The Reluctant Fundamentalist
A deeply provocative, excellent addition to the burgeoning sub-genre of September 11 novels.
At a cafe table in an old quarter of Lahore a young bearded Muslim man named Changez buttonholes a stranger who is an American (neither his complexion nor his clothes but rather his "bearing" makes this clear) and begins to tell him a fascinating story. This is the starting point of Mohsin Hamid's spare, taut second novel.
As Changez - solicitous, conciliatory, defiant, distant, ironical and patronising in turns - continues, it becomes clear that this is a story of love gone wrong: the love between a young Pakistani immigrant and his vision of the American dream.
When evening falls and darkens into night, Changez tells how he entered Princeton ("I was one of only two Pakistanis in my entering class - two from a population of over 100 million souls, mind you") and then, through his talent, hard work and resolve, did extremely well at college and managed to be recruited by an elite company called Underwood Samson, which values other companies and sets down terms for takeovers.
It is a prestigious job and comes with generous rewards. He falls in love with Erica, a beautiful, intelligent daughter of wealthy parents and through her, gains access to the creamy layers of New York society. Changez soon finds himself living the kind of life he could only have dreamt of in Lahore, in his once-grand, now slightly crumbling, house with a family whose wealth has dwindled much more rapidly than its status.
Then come the attacks of September 11, 2001. Changez watches them on TV in a hotel room in Manila (where he is on assignment) and has a curious reaction: "And then I smiled. Yes, despicable as it may sound, my initial reaction was to be remarkably pleased."
This reaction is the turning point of the novel. Two things follow: Changez begins his introspection about America's hegemony and power and the manner in which it throws its not inconsiderable weight around; and the city he had embraced with such joy only a few months before begins to view him with mistrust and suspicion as the public mood and climate change.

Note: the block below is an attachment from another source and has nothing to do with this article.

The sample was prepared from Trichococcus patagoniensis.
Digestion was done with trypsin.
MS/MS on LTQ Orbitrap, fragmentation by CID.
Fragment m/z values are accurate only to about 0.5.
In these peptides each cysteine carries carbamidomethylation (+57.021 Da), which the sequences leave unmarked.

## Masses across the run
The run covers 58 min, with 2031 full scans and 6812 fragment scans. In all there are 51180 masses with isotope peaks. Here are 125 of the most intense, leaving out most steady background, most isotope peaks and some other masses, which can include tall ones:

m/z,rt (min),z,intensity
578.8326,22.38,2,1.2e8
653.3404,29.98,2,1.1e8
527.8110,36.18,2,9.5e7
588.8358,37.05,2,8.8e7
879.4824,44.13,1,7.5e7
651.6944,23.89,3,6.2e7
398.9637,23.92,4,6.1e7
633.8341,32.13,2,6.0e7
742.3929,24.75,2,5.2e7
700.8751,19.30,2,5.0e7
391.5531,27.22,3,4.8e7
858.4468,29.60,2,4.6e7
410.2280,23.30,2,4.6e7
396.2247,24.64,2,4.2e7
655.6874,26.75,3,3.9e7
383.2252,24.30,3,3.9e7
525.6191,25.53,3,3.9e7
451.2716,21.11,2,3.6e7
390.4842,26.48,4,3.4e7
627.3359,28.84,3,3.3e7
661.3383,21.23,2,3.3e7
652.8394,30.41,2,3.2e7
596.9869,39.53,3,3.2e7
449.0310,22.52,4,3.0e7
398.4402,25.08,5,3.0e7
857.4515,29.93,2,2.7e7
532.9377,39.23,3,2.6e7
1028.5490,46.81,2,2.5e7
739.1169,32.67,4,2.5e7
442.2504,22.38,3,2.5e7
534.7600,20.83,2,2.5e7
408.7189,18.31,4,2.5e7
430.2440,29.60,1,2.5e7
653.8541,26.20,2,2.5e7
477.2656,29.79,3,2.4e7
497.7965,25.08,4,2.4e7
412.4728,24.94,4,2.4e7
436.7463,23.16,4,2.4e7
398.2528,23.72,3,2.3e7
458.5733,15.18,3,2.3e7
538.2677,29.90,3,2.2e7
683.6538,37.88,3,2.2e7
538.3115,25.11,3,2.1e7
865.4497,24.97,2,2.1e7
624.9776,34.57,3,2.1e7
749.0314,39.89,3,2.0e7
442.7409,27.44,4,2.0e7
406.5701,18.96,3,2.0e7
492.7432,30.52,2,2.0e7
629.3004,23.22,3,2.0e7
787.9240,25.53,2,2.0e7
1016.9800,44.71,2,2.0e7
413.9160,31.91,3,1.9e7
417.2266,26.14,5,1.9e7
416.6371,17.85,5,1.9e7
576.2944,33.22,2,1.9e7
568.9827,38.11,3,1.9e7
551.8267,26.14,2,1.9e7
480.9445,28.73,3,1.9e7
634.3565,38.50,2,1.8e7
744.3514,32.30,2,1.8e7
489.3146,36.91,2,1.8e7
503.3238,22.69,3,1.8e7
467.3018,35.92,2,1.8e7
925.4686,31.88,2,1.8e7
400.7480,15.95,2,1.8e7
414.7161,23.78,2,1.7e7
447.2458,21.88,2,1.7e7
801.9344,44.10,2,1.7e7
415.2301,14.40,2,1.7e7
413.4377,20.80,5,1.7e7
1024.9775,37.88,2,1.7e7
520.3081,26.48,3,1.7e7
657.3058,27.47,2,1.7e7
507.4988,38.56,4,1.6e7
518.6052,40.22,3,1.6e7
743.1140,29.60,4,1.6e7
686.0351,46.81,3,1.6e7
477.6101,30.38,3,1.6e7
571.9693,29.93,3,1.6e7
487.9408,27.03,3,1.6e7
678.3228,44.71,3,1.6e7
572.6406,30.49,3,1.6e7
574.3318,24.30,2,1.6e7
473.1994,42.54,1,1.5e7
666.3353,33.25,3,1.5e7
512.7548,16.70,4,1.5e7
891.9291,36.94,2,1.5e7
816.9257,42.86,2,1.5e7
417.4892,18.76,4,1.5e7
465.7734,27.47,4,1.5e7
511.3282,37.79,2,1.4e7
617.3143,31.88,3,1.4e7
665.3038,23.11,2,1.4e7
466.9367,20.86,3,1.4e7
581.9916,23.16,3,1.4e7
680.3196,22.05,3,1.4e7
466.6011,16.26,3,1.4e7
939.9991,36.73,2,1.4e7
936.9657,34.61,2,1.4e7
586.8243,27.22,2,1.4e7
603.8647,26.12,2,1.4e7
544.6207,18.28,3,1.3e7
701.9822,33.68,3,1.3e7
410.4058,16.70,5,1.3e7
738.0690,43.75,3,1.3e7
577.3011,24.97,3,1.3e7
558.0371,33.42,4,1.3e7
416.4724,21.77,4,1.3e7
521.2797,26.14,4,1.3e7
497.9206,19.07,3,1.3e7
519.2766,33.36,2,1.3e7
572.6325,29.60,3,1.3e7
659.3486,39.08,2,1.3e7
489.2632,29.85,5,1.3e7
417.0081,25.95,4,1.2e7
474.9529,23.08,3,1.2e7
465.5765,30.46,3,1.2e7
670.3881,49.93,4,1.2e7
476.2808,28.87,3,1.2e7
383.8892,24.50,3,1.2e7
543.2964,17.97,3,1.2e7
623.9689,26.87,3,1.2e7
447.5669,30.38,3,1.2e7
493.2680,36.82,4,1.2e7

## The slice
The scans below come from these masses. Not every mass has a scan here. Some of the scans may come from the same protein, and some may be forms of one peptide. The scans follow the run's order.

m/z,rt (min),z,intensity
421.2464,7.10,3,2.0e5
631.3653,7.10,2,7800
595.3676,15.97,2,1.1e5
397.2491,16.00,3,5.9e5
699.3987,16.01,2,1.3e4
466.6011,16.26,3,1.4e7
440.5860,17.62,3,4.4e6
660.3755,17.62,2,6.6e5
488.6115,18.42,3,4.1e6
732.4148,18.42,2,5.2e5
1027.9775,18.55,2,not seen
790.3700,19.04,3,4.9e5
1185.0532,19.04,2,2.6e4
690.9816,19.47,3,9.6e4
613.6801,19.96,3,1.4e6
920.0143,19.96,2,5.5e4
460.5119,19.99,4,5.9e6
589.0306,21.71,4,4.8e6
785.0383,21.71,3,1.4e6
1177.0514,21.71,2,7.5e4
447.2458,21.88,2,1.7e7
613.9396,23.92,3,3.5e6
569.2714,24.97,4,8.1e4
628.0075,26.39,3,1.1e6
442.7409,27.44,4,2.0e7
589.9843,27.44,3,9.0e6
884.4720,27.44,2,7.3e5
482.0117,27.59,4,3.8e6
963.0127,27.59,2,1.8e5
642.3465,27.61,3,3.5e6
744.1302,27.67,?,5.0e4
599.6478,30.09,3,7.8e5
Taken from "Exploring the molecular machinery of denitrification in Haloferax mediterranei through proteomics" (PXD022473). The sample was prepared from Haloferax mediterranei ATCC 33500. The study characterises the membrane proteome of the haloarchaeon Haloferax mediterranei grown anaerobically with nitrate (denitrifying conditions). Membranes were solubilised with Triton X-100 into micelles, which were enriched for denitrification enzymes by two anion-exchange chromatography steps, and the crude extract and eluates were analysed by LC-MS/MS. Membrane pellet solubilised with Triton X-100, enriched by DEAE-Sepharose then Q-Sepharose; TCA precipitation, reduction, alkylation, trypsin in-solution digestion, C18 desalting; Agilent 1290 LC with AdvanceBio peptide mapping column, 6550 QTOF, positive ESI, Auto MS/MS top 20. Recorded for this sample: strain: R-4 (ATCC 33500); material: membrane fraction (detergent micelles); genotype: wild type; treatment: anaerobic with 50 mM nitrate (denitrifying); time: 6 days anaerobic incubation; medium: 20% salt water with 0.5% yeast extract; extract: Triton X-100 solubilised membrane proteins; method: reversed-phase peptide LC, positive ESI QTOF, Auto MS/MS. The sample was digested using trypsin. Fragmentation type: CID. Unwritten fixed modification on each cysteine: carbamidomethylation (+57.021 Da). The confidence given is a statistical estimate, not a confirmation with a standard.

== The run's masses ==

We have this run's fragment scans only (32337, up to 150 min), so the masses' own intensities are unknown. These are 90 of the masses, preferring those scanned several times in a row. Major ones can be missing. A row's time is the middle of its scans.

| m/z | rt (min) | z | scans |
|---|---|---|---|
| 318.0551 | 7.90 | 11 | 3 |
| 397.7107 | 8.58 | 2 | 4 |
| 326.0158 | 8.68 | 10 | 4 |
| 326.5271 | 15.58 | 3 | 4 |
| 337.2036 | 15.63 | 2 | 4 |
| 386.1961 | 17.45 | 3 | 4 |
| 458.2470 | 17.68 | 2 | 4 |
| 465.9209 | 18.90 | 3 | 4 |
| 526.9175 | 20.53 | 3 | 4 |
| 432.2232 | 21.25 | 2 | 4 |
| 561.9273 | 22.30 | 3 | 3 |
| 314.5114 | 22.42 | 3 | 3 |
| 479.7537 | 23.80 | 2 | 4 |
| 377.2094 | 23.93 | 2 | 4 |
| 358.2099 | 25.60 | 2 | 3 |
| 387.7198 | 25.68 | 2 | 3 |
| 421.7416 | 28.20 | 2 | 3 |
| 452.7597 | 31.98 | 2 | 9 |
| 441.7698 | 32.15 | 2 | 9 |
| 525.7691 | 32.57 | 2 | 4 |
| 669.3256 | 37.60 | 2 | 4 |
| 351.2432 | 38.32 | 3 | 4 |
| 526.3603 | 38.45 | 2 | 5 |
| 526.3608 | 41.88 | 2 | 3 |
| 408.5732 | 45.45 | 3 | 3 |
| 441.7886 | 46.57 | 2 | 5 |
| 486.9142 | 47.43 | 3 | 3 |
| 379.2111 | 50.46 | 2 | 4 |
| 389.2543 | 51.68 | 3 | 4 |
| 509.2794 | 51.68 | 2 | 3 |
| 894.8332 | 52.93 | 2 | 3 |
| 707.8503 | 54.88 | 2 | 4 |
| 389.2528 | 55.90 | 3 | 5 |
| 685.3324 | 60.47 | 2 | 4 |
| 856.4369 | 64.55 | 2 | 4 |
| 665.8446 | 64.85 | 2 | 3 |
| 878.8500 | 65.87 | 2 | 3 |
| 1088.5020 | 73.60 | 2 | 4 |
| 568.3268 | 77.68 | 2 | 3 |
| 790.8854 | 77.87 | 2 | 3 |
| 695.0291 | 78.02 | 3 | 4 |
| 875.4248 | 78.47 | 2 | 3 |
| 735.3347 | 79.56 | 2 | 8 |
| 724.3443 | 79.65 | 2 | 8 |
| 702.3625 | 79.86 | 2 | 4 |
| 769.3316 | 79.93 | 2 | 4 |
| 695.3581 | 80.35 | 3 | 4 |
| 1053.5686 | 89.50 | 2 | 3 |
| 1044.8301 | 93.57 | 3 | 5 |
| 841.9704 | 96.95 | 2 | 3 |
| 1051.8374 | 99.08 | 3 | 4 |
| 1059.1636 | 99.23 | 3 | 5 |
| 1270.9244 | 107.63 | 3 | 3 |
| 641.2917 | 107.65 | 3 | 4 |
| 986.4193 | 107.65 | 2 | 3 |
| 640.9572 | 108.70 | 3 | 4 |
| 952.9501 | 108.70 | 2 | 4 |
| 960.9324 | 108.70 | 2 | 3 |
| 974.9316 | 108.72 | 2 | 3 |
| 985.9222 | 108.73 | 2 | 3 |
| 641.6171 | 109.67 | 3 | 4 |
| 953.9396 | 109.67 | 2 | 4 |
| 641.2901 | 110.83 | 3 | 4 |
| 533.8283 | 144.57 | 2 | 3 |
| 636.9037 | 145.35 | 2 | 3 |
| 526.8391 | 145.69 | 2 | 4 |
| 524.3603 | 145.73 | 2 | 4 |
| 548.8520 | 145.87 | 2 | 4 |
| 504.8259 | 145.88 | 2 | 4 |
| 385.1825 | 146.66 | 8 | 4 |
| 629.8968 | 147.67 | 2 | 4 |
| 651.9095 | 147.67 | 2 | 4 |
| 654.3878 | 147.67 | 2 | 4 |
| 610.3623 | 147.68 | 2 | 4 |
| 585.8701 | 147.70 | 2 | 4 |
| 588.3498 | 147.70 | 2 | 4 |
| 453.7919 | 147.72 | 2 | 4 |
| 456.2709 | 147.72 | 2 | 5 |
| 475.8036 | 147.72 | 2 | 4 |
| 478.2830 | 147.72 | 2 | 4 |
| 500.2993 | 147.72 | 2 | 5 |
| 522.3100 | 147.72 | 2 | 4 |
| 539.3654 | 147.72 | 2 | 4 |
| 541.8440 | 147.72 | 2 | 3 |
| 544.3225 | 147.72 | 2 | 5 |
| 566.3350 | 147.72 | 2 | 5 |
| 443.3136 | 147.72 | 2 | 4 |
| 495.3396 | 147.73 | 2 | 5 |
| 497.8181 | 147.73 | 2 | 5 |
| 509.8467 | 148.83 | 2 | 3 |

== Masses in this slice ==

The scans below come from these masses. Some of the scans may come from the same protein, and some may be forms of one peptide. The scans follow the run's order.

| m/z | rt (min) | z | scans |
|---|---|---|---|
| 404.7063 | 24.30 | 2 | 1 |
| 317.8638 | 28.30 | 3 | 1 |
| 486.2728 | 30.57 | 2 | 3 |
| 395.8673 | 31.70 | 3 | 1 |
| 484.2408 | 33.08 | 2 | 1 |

Changez's life begins to unravel quickly. Erica slips away from him, is confined to a mental asylum and eventually disappears. He is fired from his job. He returns to Lahore, bitter and disillusioned about the United States, and begins to teach at a university.
His exposition of US behaviour in its grief-crazed, wounded state offers a sort of coda to this novel. "As a society, you ... retreated into myths of your own difference, assumptions of your own superiority. And you acted out these beliefs on the stage of the world ... Such an America had to be stopped in the interests not only of the rest of humanity but also in your own."
Changez does not let on exactly what he does to "stop America" once he is back in Pakistan though he admits that is his mission. Hamid keeps the ending of the novel open and faintly ominous. It is hard to tell how reliable a narrator Changez is, as The Reluctant Fundamentalist proceeds by suppressions and elisions, and what Hamid leaves out is just as crucial as what he lets Changez tell us.
This is a deeply provocative, excellent addition to the burgeoning sub-genre of September 11 novels. But it would be an understatement to call it merely that. Here is a novel rich in irony and intelligence. Hamid shows us the post-September 11 world from another angle. In doing so he offers up a mirror to the complex business of East-West encounters in these troubled times.
This review first appeared in The Sydney Morning Herald.
(R) thedailystar.net 2007